Comic fantasy author and all round institution Sir Terry Pratchett is 63 today.
Guards! Guards! and Wyrd Sisters entered my life in an ex-library sale, all manky and coated in that thick plastic to keep them clean of toxic life-smears. It was without a doubt one of the best smatterings of loose change I ever spent, honing my enthusiasm for the genre beyond Warhammer sourcebooks and Fighting Fantasy novels into something resembling a normal person’s relationship with fiction. I hungrily consumed every new book in the Discworld saga and then forced them on my father, who indulged me with steady, bemused patience, happily talking about his favourite characters (Sam Vimes, Sergeant Colon and Cut-Me-Own-Throat Dibbler, FYI) and helping me dissect the references to popular culture.
I bought the script book of Mort and fantasised about putting it on with my friends (with myself as Death, I practiced my Christopher Lee impression relentlessly), I went to see Guards! Guards! on stage at Hull New Theatre (Vimes was played by Paul ‘Avon from Blake’s 7‘ Darrow) and I wore a t-shirt with the Librarian on to a school disco – it was pretty rad.
As I got older and my tastes became more sophisticated, it felt as though Pratchett’s writing did too, even to the point of providing a satirical support mechanism for my own life – Maskerade came out as I was dabbling with stage school (an enthusiasm that dropped with my voice) and The Truth was released round about the same time I decided I wanted to be a journalist.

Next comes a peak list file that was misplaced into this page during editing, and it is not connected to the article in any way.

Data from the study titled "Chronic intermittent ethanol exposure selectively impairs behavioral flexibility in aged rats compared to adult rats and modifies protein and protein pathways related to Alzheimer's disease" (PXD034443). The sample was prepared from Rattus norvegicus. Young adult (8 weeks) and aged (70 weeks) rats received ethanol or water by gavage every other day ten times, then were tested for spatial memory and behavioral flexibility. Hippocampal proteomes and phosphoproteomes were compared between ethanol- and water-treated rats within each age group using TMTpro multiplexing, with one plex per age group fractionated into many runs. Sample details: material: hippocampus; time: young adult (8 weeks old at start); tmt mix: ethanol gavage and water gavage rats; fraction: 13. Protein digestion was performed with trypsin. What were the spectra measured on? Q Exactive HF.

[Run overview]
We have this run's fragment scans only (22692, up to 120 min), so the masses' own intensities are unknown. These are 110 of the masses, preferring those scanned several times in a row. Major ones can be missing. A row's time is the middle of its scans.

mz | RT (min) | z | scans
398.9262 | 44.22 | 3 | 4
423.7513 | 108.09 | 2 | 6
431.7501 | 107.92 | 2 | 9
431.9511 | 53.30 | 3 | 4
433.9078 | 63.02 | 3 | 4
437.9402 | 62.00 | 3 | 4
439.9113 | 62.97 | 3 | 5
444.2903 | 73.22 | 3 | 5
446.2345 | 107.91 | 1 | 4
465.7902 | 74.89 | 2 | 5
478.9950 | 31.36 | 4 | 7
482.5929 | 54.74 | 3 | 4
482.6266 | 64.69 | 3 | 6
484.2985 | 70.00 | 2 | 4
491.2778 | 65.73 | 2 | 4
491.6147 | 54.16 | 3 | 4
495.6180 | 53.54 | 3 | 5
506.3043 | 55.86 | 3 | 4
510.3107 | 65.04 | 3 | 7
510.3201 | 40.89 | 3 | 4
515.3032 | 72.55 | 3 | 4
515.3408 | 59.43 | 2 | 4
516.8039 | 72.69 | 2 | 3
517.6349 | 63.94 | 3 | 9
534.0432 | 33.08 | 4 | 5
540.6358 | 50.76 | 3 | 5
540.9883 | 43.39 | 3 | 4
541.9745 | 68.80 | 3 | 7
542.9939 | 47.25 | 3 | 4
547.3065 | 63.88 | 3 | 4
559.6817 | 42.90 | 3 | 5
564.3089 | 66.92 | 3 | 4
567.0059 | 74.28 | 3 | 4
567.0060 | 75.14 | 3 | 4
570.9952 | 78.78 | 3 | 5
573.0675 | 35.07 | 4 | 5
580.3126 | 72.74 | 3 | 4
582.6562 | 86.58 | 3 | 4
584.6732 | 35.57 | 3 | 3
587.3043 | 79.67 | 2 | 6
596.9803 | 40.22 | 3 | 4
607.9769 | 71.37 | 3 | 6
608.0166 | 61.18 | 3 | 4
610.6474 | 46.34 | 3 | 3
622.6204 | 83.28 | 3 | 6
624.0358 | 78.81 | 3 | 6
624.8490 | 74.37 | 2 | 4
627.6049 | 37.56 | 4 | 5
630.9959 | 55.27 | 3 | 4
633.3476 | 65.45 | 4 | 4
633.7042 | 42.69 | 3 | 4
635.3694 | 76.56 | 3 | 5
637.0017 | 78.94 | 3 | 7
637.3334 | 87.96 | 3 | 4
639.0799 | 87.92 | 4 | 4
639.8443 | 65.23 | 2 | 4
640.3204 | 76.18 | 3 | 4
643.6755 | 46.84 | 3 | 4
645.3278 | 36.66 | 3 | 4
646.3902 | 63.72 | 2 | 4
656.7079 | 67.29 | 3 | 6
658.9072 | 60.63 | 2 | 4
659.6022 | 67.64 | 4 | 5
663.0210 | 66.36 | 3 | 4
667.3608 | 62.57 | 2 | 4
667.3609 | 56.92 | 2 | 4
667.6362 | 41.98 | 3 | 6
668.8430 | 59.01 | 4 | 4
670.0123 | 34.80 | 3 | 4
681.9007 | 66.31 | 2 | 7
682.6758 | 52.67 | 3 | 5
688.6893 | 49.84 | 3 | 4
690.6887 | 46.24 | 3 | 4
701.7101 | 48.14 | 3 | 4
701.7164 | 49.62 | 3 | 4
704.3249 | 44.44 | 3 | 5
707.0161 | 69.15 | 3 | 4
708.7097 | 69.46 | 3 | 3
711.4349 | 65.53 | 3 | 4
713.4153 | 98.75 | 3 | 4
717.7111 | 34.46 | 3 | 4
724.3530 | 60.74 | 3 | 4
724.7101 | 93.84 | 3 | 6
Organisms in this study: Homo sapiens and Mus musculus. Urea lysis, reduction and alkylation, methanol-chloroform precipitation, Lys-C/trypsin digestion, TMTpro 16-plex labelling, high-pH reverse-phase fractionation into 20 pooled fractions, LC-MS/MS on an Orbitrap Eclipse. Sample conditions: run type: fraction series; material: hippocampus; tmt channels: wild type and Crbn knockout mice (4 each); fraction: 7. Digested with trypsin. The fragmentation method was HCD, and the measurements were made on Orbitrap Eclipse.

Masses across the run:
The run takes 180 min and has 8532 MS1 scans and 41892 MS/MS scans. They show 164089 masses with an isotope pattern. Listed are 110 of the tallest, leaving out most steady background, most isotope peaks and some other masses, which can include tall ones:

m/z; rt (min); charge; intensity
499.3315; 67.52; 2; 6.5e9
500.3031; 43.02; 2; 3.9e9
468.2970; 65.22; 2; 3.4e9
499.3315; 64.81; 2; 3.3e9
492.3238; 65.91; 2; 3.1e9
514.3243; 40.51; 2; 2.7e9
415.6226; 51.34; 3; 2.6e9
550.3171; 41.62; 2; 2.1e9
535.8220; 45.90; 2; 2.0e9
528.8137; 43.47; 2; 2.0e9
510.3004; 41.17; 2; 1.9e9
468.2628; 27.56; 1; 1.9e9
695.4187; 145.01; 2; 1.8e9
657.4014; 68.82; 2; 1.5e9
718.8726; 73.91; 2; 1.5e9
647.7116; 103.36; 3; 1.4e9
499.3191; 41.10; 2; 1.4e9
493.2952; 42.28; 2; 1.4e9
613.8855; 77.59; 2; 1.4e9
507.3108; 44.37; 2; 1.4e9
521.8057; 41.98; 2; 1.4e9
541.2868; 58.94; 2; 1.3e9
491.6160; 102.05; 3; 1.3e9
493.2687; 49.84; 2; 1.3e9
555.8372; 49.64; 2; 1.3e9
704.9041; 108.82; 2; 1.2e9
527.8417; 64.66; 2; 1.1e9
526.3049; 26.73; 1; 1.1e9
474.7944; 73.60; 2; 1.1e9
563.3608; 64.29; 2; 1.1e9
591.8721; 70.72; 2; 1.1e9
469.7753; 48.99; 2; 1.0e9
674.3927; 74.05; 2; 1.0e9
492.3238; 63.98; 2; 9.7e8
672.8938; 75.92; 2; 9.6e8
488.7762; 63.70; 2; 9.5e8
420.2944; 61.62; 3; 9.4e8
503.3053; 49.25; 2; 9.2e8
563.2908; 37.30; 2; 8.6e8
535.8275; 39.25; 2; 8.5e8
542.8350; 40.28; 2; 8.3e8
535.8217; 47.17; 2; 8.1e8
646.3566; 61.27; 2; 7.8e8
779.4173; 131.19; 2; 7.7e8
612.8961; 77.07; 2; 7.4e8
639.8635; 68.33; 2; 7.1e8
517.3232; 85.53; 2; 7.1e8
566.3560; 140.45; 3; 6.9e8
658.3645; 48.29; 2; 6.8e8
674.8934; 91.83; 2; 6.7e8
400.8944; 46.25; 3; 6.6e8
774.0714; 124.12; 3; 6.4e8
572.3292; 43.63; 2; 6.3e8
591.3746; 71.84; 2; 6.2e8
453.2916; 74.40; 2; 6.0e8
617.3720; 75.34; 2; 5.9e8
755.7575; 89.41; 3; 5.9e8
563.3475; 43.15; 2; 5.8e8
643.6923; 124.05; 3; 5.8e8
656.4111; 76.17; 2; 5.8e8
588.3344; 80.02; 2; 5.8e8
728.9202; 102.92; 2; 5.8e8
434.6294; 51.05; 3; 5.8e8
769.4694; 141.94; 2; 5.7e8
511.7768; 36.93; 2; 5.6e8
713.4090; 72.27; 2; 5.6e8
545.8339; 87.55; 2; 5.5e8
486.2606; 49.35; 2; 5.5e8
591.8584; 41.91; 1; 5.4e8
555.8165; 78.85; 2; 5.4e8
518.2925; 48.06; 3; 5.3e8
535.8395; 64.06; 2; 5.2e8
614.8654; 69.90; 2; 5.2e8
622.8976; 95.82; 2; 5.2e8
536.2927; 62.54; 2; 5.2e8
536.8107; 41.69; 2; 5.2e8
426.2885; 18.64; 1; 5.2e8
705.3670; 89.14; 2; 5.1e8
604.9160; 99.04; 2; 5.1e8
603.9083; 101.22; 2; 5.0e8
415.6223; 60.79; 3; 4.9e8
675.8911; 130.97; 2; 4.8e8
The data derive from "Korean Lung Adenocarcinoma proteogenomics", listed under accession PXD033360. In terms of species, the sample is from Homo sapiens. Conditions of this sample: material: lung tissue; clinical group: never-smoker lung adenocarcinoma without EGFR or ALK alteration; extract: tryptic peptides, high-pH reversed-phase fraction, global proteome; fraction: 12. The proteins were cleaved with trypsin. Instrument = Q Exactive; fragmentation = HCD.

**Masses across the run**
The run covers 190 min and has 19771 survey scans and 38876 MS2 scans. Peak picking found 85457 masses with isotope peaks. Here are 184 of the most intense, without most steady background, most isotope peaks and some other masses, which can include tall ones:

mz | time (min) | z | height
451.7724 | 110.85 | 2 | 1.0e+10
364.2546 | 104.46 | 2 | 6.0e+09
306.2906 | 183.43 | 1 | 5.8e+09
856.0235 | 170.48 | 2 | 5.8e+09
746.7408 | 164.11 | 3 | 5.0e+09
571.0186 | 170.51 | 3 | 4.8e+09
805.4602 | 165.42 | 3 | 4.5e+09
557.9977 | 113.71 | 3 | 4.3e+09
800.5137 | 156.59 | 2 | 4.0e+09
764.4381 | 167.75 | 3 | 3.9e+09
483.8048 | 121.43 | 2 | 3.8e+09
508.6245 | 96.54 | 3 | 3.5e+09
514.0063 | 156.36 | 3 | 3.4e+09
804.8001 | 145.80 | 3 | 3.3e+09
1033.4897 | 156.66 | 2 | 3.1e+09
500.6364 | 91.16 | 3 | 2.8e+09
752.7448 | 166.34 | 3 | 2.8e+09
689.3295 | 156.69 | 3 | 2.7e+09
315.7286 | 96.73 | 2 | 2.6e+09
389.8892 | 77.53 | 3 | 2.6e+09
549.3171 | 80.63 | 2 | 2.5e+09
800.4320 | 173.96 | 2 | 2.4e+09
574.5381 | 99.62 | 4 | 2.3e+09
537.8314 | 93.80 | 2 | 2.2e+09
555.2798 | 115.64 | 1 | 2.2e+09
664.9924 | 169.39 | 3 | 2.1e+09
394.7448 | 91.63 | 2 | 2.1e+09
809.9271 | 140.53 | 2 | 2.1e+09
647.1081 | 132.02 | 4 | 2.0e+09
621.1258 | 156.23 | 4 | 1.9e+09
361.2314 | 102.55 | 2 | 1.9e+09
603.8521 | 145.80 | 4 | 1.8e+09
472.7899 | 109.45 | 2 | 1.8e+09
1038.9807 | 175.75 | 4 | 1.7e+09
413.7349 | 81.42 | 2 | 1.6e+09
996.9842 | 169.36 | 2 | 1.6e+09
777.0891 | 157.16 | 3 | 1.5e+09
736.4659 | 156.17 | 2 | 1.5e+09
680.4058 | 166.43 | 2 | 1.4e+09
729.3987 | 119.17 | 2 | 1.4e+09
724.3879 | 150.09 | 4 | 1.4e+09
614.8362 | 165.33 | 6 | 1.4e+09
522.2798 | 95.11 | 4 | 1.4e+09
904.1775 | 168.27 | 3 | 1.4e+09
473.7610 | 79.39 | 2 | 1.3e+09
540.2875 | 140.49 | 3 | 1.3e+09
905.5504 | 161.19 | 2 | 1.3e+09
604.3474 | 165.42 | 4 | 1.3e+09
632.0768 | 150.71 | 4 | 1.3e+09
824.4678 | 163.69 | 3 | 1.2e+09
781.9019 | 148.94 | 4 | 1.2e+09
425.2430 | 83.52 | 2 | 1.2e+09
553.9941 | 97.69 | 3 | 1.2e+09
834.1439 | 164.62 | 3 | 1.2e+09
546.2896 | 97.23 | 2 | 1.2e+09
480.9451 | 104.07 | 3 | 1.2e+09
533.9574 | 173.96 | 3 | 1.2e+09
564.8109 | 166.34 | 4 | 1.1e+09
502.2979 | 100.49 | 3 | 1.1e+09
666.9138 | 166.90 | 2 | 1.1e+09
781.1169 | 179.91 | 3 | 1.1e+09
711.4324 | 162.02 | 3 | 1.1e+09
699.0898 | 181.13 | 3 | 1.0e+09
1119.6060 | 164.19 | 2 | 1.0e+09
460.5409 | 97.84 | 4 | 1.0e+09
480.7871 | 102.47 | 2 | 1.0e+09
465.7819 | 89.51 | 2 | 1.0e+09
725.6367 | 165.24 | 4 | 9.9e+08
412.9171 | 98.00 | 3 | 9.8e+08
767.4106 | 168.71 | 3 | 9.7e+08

A constant companion through my childhood to my late teens, I sort of lost touch with Pratchett round about the time I lost touch with everything else that wasn’t part of the ephemera of leaving home for the first time (a Pulp Fiction poster, a stack of empty Fosters cans to prove my hop intake, a nutella-smeared Gamecube controller etc). I wasn’t impressed by the cheap knockabout that the Hogfather movie seemed to be – I couldn’t even stomach it all the way through – but the adaptation for Going Postal reminded me of just how brilliant, charming and thoroughly alive his universe is, and how powerful it is to wield such an accessible capacity for wonder (he’s the second most widely read author in the UK, and has sold over 35 million books worldwide – that’s a lot of people who don’t give a random encounter what level your mage is).
And like a favourite uncle from childhood, the one with the magic tricks and the tickly beard, I’ve reconnected.
Happy birthday Uncle Terry.